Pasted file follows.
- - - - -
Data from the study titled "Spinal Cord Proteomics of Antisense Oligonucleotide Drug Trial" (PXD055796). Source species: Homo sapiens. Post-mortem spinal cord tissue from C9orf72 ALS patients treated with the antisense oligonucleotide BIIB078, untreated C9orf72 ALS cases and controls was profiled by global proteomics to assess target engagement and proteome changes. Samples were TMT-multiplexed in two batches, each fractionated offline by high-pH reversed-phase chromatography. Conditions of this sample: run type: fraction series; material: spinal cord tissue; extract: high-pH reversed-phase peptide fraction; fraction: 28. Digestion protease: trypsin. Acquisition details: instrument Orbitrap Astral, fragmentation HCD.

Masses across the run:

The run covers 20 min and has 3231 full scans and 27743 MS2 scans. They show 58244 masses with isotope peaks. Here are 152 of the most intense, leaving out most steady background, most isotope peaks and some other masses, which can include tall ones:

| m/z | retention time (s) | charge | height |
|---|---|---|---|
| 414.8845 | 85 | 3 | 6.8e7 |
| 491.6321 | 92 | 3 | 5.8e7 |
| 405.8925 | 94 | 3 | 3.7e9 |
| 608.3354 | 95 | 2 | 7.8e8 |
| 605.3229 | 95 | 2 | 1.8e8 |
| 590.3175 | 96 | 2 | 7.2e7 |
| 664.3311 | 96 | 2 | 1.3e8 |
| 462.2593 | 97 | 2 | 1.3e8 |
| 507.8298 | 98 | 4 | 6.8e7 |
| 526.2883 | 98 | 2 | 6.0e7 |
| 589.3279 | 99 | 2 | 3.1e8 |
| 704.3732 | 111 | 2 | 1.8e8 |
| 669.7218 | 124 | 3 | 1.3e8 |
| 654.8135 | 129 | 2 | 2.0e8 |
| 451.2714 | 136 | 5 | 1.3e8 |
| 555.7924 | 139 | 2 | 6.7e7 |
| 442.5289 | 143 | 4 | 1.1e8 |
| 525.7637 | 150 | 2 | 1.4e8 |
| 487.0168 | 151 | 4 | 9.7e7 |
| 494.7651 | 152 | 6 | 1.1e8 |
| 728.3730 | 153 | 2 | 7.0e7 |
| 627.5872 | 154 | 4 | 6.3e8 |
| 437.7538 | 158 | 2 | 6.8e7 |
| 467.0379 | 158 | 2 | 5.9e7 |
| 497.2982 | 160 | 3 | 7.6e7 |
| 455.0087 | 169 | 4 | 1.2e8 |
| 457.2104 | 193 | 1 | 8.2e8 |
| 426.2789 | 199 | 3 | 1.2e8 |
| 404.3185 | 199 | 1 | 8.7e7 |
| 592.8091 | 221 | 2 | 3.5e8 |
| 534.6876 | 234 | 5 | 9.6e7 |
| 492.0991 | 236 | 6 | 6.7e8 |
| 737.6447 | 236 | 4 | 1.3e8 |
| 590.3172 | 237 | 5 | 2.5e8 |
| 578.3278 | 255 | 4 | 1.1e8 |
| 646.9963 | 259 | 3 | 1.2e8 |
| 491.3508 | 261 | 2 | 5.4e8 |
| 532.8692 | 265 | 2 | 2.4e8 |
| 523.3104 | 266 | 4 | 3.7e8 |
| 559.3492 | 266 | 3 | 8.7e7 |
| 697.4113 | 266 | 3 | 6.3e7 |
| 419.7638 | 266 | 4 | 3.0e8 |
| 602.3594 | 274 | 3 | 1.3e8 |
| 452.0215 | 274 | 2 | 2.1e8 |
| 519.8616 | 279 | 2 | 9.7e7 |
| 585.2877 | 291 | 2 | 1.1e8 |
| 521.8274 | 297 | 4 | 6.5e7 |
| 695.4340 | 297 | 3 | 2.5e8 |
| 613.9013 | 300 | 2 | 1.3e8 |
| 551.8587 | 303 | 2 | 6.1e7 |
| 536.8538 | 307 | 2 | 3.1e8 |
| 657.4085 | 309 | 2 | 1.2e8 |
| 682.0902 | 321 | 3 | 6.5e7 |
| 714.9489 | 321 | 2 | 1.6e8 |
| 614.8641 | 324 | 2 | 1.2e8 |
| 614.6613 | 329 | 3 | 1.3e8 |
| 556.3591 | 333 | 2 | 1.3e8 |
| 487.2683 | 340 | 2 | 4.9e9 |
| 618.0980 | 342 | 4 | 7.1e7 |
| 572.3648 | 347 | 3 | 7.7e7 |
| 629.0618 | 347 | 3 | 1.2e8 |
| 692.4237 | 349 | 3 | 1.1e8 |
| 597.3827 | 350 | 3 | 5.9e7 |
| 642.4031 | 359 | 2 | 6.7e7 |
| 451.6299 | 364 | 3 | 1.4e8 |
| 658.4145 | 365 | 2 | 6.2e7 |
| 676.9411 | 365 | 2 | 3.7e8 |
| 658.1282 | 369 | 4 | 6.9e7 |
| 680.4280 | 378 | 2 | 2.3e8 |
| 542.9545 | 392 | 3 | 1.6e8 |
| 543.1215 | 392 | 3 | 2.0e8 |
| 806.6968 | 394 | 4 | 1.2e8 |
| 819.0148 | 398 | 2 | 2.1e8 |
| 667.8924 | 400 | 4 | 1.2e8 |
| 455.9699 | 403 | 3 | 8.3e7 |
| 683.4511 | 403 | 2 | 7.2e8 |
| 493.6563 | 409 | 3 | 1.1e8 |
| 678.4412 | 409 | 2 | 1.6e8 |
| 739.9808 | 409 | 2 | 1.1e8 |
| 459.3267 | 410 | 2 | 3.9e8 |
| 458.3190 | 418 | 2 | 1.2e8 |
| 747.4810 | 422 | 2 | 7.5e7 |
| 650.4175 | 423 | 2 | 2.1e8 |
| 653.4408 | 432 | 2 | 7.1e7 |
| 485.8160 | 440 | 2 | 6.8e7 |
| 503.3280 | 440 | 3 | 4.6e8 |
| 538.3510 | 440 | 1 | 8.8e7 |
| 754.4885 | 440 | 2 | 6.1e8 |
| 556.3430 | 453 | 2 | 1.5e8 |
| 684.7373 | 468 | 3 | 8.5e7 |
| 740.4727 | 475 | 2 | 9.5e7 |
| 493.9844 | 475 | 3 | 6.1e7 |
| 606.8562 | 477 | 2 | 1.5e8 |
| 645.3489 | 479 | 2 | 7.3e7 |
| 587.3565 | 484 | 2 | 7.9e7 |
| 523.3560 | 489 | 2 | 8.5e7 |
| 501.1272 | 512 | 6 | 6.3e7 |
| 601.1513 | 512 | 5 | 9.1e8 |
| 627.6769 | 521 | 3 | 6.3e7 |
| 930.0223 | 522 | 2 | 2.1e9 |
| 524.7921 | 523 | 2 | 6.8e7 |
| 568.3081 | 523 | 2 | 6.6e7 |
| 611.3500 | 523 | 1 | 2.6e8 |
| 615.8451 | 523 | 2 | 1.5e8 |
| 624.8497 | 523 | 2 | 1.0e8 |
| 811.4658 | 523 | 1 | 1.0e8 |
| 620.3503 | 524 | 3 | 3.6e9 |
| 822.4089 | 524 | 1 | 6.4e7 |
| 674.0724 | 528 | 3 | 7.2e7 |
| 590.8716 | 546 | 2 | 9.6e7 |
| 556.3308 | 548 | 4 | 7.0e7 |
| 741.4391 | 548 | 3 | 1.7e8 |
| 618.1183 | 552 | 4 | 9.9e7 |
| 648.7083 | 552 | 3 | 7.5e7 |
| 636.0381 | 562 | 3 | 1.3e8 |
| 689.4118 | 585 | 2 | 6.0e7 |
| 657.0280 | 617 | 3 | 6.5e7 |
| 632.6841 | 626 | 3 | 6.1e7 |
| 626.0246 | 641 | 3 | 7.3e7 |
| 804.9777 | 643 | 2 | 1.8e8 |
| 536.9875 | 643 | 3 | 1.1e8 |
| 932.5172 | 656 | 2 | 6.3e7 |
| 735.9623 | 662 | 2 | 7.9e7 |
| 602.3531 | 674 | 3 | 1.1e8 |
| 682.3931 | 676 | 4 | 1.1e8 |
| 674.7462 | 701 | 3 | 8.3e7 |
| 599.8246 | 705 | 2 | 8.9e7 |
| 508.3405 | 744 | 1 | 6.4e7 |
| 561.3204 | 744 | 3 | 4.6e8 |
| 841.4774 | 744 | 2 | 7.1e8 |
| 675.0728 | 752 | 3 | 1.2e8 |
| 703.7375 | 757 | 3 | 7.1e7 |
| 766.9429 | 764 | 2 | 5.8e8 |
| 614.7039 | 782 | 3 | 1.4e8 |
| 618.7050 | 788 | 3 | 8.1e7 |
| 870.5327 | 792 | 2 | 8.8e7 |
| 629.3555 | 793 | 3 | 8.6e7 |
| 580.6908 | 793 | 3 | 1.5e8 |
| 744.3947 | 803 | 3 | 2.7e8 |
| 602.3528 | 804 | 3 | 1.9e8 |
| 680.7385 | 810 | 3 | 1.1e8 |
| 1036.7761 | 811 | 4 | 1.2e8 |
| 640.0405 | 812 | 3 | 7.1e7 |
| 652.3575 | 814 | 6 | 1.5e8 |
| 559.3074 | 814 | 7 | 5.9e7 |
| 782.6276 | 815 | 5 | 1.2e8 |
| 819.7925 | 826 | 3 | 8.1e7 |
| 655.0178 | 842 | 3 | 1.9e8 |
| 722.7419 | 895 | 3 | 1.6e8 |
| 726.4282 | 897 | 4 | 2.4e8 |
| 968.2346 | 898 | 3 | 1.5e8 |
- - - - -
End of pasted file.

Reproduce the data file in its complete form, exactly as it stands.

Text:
Data from the study titled "Spinal Cord Proteomics of Antisense Oligonucleotide Drug Trial" (PXD055796). Source species: Homo sapiens. Post-mortem spinal cord tissue from C9orf72 ALS patients treated with the antisense oligonucleotide BIIB078, untreated C9orf72 ALS cases and controls was profiled by global proteomics to assess target engagement and proteome changes. Samples were TMT-multiplexed in two batches, each fractionated offline by high-pH reversed-phase chromatography. Conditions of this sample: run type: fraction series; material: spinal cord tissue; extract: high-pH reversed-phase peptide fraction; fraction: 28. Digestion protease: trypsin. Acquisition details: instrument Orbitrap Astral, fragmentation HCD.

Masses across the run:

The run covers 20 min and has 3231 full scans and 27743 MS2 scans. They show 58244 masses with isotope peaks. Here are 152 of the most intense, leaving out most steady background, most isotope peaks and some other masses, which can include tall ones:

| m/z | retention time (s) | charge | height |
|---|---|---|---|
| 414.8845 | 85 | 3 | 6.8e7 |
| 491.6321 | 92 | 3 | 5.8e7 |
| 405.8925 | 94 | 3 | 3.7e9 |
| 608.3354 | 95 | 2 | 7.8e8 |
| 605.3229 | 95 | 2 | 1.8e8 |
| 590.3175 | 96 | 2 | 7.2e7 |
| 664.3311 | 96 | 2 | 1.3e8 |
| 462.2593 | 97 | 2 | 1.3e8 |
| 507.8298 | 98 | 4 | 6.8e7 |
| 526.2883 | 98 | 2 | 6.0e7 |
| 589.3279 | 99 | 2 | 3.1e8 |
| 704.3732 | 111 | 2 | 1.8e8 |
| 669.7218 | 124 | 3 | 1.3e8 |
| 654.8135 | 129 | 2 | 2.0e8 |
| 451.2714 | 136 | 5 | 1.3e8 |
| 555.7924 | 139 | 2 | 6.7e7 |
| 442.5289 | 143 | 4 | 1.1e8 |
| 525.7637 | 150 | 2 | 1.4e8 |
| 487.0168 | 151 | 4 | 9.7e7 |
| 494.7651 | 152 | 6 | 1.1e8 |
| 728.3730 | 153 | 2 | 7.0e7 |
| 627.5872 | 154 | 4 | 6.3e8 |
| 437.7538 | 158 | 2 | 6.8e7 |
| 467.0379 | 158 | 2 | 5.9e7 |
| 497.2982 | 160 | 3 | 7.6e7 |
| 455.0087 | 169 | 4 | 1.2e8 |
| 457.2104 | 193 | 1 | 8.2e8 |
| 426.2789 | 199 | 3 | 1.2e8 |
| 404.3185 | 199 | 1 | 8.7e7 |
| 592.8091 | 221 | 2 | 3.5e8 |
| 534.6876 | 234 | 5 | 9.6e7 |
| 492.0991 | 236 | 6 | 6.7e8 |
| 737.6447 | 236 | 4 | 1.3e8 |
| 590.3172 | 237 | 5 | 2.5e8 |
| 578.3278 | 255 | 4 | 1.1e8 |
| 646.9963 | 259 | 3 | 1.2e8 |
| 491.3508 | 261 | 2 | 5.4e8 |
| 532.8692 | 265 | 2 | 2.4e8 |
| 523.3104 | 266 | 4 | 3.7e8 |
| 559.3492 | 266 | 3 | 8.7e7 |
| 697.4113 | 266 | 3 | 6.3e7 |
| 419.7638 | 266 | 4 | 3.0e8 |
| 602.3594 | 274 | 3 | 1.3e8 |
| 452.0215 | 274 | 2 | 2.1e8 |
| 519.8616 | 279 | 2 | 9.7e7 |
| 585.2877 | 291 | 2 | 1.1e8 |
| 521.8274 | 297 | 4 | 6.5e7 |
| 695.4340 | 297 | 3 | 2.5e8 |
| 613.9013 | 300 | 2 | 1.3e8 |
| 551.8587 | 303 | 2 | 6.1e7 |
| 536.8538 | 307 | 2 | 3.1e8 |
| 657.4085 | 309 | 2 | 1.2e8 |
| 682.0902 | 321 | 3 | 6.5e7 |
| 714.9489 | 321 | 2 | 1.6e8 |
| 614.8641 | 324 | 2 | 1.2e8 |
| 614.6613 | 329 | 3 | 1.3e8 |
| 556.3591 | 333 | 2 | 1.3e8 |
| 487.2683 | 340 | 2 | 4.9e9 |
| 618.0980 | 342 | 4 | 7.1e7 |
| 572.3648 | 347 | 3 | 7.7e7 |
| 629.0618 | 347 | 3 | 1.2e8 |
| 692.4237 | 349 | 3 | 1.1e8 |
| 597.3827 | 350 | 3 | 5.9e7 |
| 642.4031 | 359 | 2 | 6.7e7 |
| 451.6299 | 364 | 3 | 1.4e8 |
| 658.4145 | 365 | 2 | 6.2e7 |
| 676.9411 | 365 | 2 | 3.7e8 |
| 658.1282 | 369 | 4 | 6.9e7 |
| 680.4280 | 378 | 2 | 2.3e8 |
| 542.9545 | 392 | 3 | 1.6e8 |
| 543.1215 | 392 | 3 | 2.0e8 |
| 806.6968 | 394 | 4 | 1.2e8 |
| 819.0148 | 398 | 2 | 2.1e8 |
| 667.8924 | 400 | 4 | 1.2e8 |
| 455.9699 | 403 | 3 | 8.3e7 |
| 683.4511 | 403 | 2 | 7.2e8 |
| 493.6563 | 409 | 3 | 1.1e8 |
| 678.4412 | 409 | 2 | 1.6e8 |
| 739.9808 | 409 | 2 | 1.1e8 |
| 459.3267 | 410 | 2 | 3.9e8 |
| 458.3190 | 418 | 2 | 1.2e8 |
| 747.4810 | 422 | 2 | 7.5e7 |
| 650.4175 | 423 | 2 | 2.1e8 |
| 653.4408 | 432 | 2 | 7.1e7 |
| 485.8160 | 440 | 2 | 6.8e7 |
| 503.3280 | 440 | 3 | 4.6e8 |
| 538.3510 | 440 | 1 | 8.8e7 |
| 754.4885 | 440 | 2 | 6.1e8 |
| 556.3430 | 453 | 2 | 1.5e8 |
| 684.7373 | 468 | 3 | 8.5e7 |
| 740.4727 | 475 | 2 | 9.5e7 |
| 493.9844 | 475 | 3 | 6.1e7 |
| 606.8562 | 477 | 2 | 1.5e8 |
| 645.3489 | 479 | 2 | 7.3e7 |
| 587.3565 | 484 | 2 | 7.9e7 |
| 523.3560 | 489 | 2 | 8.5e7 |
| 501.1272 | 512 | 6 | 6.3e7 |
| 601.1513 | 512 | 5 | 9.1e8 |
| 627.6769 | 521 | 3 | 6.3e7 |
| 930.0223 | 522 | 2 | 2.1e9 |
| 524.7921 | 523 | 2 | 6.8e7 |
| 568.3081 | 523 | 2 | 6.6e7 |
| 611.3500 | 523 | 1 | 2.6e8 |
| 615.8451 | 523 | 2 | 1.5e8 |
| 624.8497 | 523 | 2 | 1.0e8 |
| 811.4658 | 523 | 1 | 1.0e8 |
| 620.3503 | 524 | 3 | 3.6e9 |
| 822.4089 | 524 | 1 | 6.4e7 |
| 674.0724 | 528 | 3 | 7.2e7 |
| 590.8716 | 546 | 2 | 9.6e7 |
| 556.3308 | 548 | 4 | 7.0e7 |
| 741.4391 | 548 | 3 | 1.7e8 |
| 618.1183 | 552 | 4 | 9.9e7 |
| 648.7083 | 552 | 3 | 7.5e7 |
| 636.0381 | 562 | 3 | 1.3e8 |
| 689.4118 | 585 | 2 | 6.0e7 |
| 657.0280 | 617 | 3 | 6.5e7 |
| 632.6841 | 626 | 3 | 6.1e7 |
| 626.0246 | 641 | 3 | 7.3e7 |
| 804.9777 | 643 | 2 | 1.8e8 |
| 536.9875 | 643 | 3 | 1.1e8 |
| 932.5172 | 656 | 2 | 6.3e7 |
| 735.9623 | 662 | 2 | 7.9e7 |
| 602.3531 | 674 | 3 | 1.1e8 |
| 682.3931 | 676 | 4 | 1.1e8 |
| 674.7462 | 701 | 3 | 8.3e7 |
| 599.8246 | 705 | 2 | 8.9e7 |
| 508.3405 | 744 | 1 | 6.4e7 |
| 561.3204 | 744 | 3 | 4.6e8 |
| 841.4774 | 744 | 2 | 7.1e8 |
| 675.0728 | 752 | 3 | 1.2e8 |
| 703.7375 | 757 | 3 | 7.1e7 |
| 766.9429 | 764 | 2 | 5.8e8 |
| 614.7039 | 782 | 3 | 1.4e8 |
| 618.7050 | 788 | 3 | 8.1e7 |
| 870.5327 | 792 | 2 | 8.8e7 |
| 629.3555 | 793 | 3 | 8.6e7 |
| 580.6908 | 793 | 3 | 1.5e8 |
| 744.3947 | 803 | 3 | 2.7e8 |
| 602.3528 | 804 | 3 | 1.9e8 |
| 680.7385 | 810 | 3 | 1.1e8 |
| 1036.7761 | 811 | 4 | 1.2e8 |
| 640.0405 | 812 | 3 | 7.1e7 |
| 652.3575 | 814 | 6 | 1.5e8 |
| 559.3074 | 814 | 7 | 5.9e7 |
| 782.6276 | 815 | 5 | 1.2e8 |
| 819.7925 | 826 | 3 | 8.1e7 |
| 655.0178 | 842 | 3 | 1.9e8 |
| 722.7419 | 895 | 3 | 1.6e8 |
| 726.4282 | 897 | 4 | 2.4e8 |
| 968.2346 | 898 | 3 | 1.5e8 |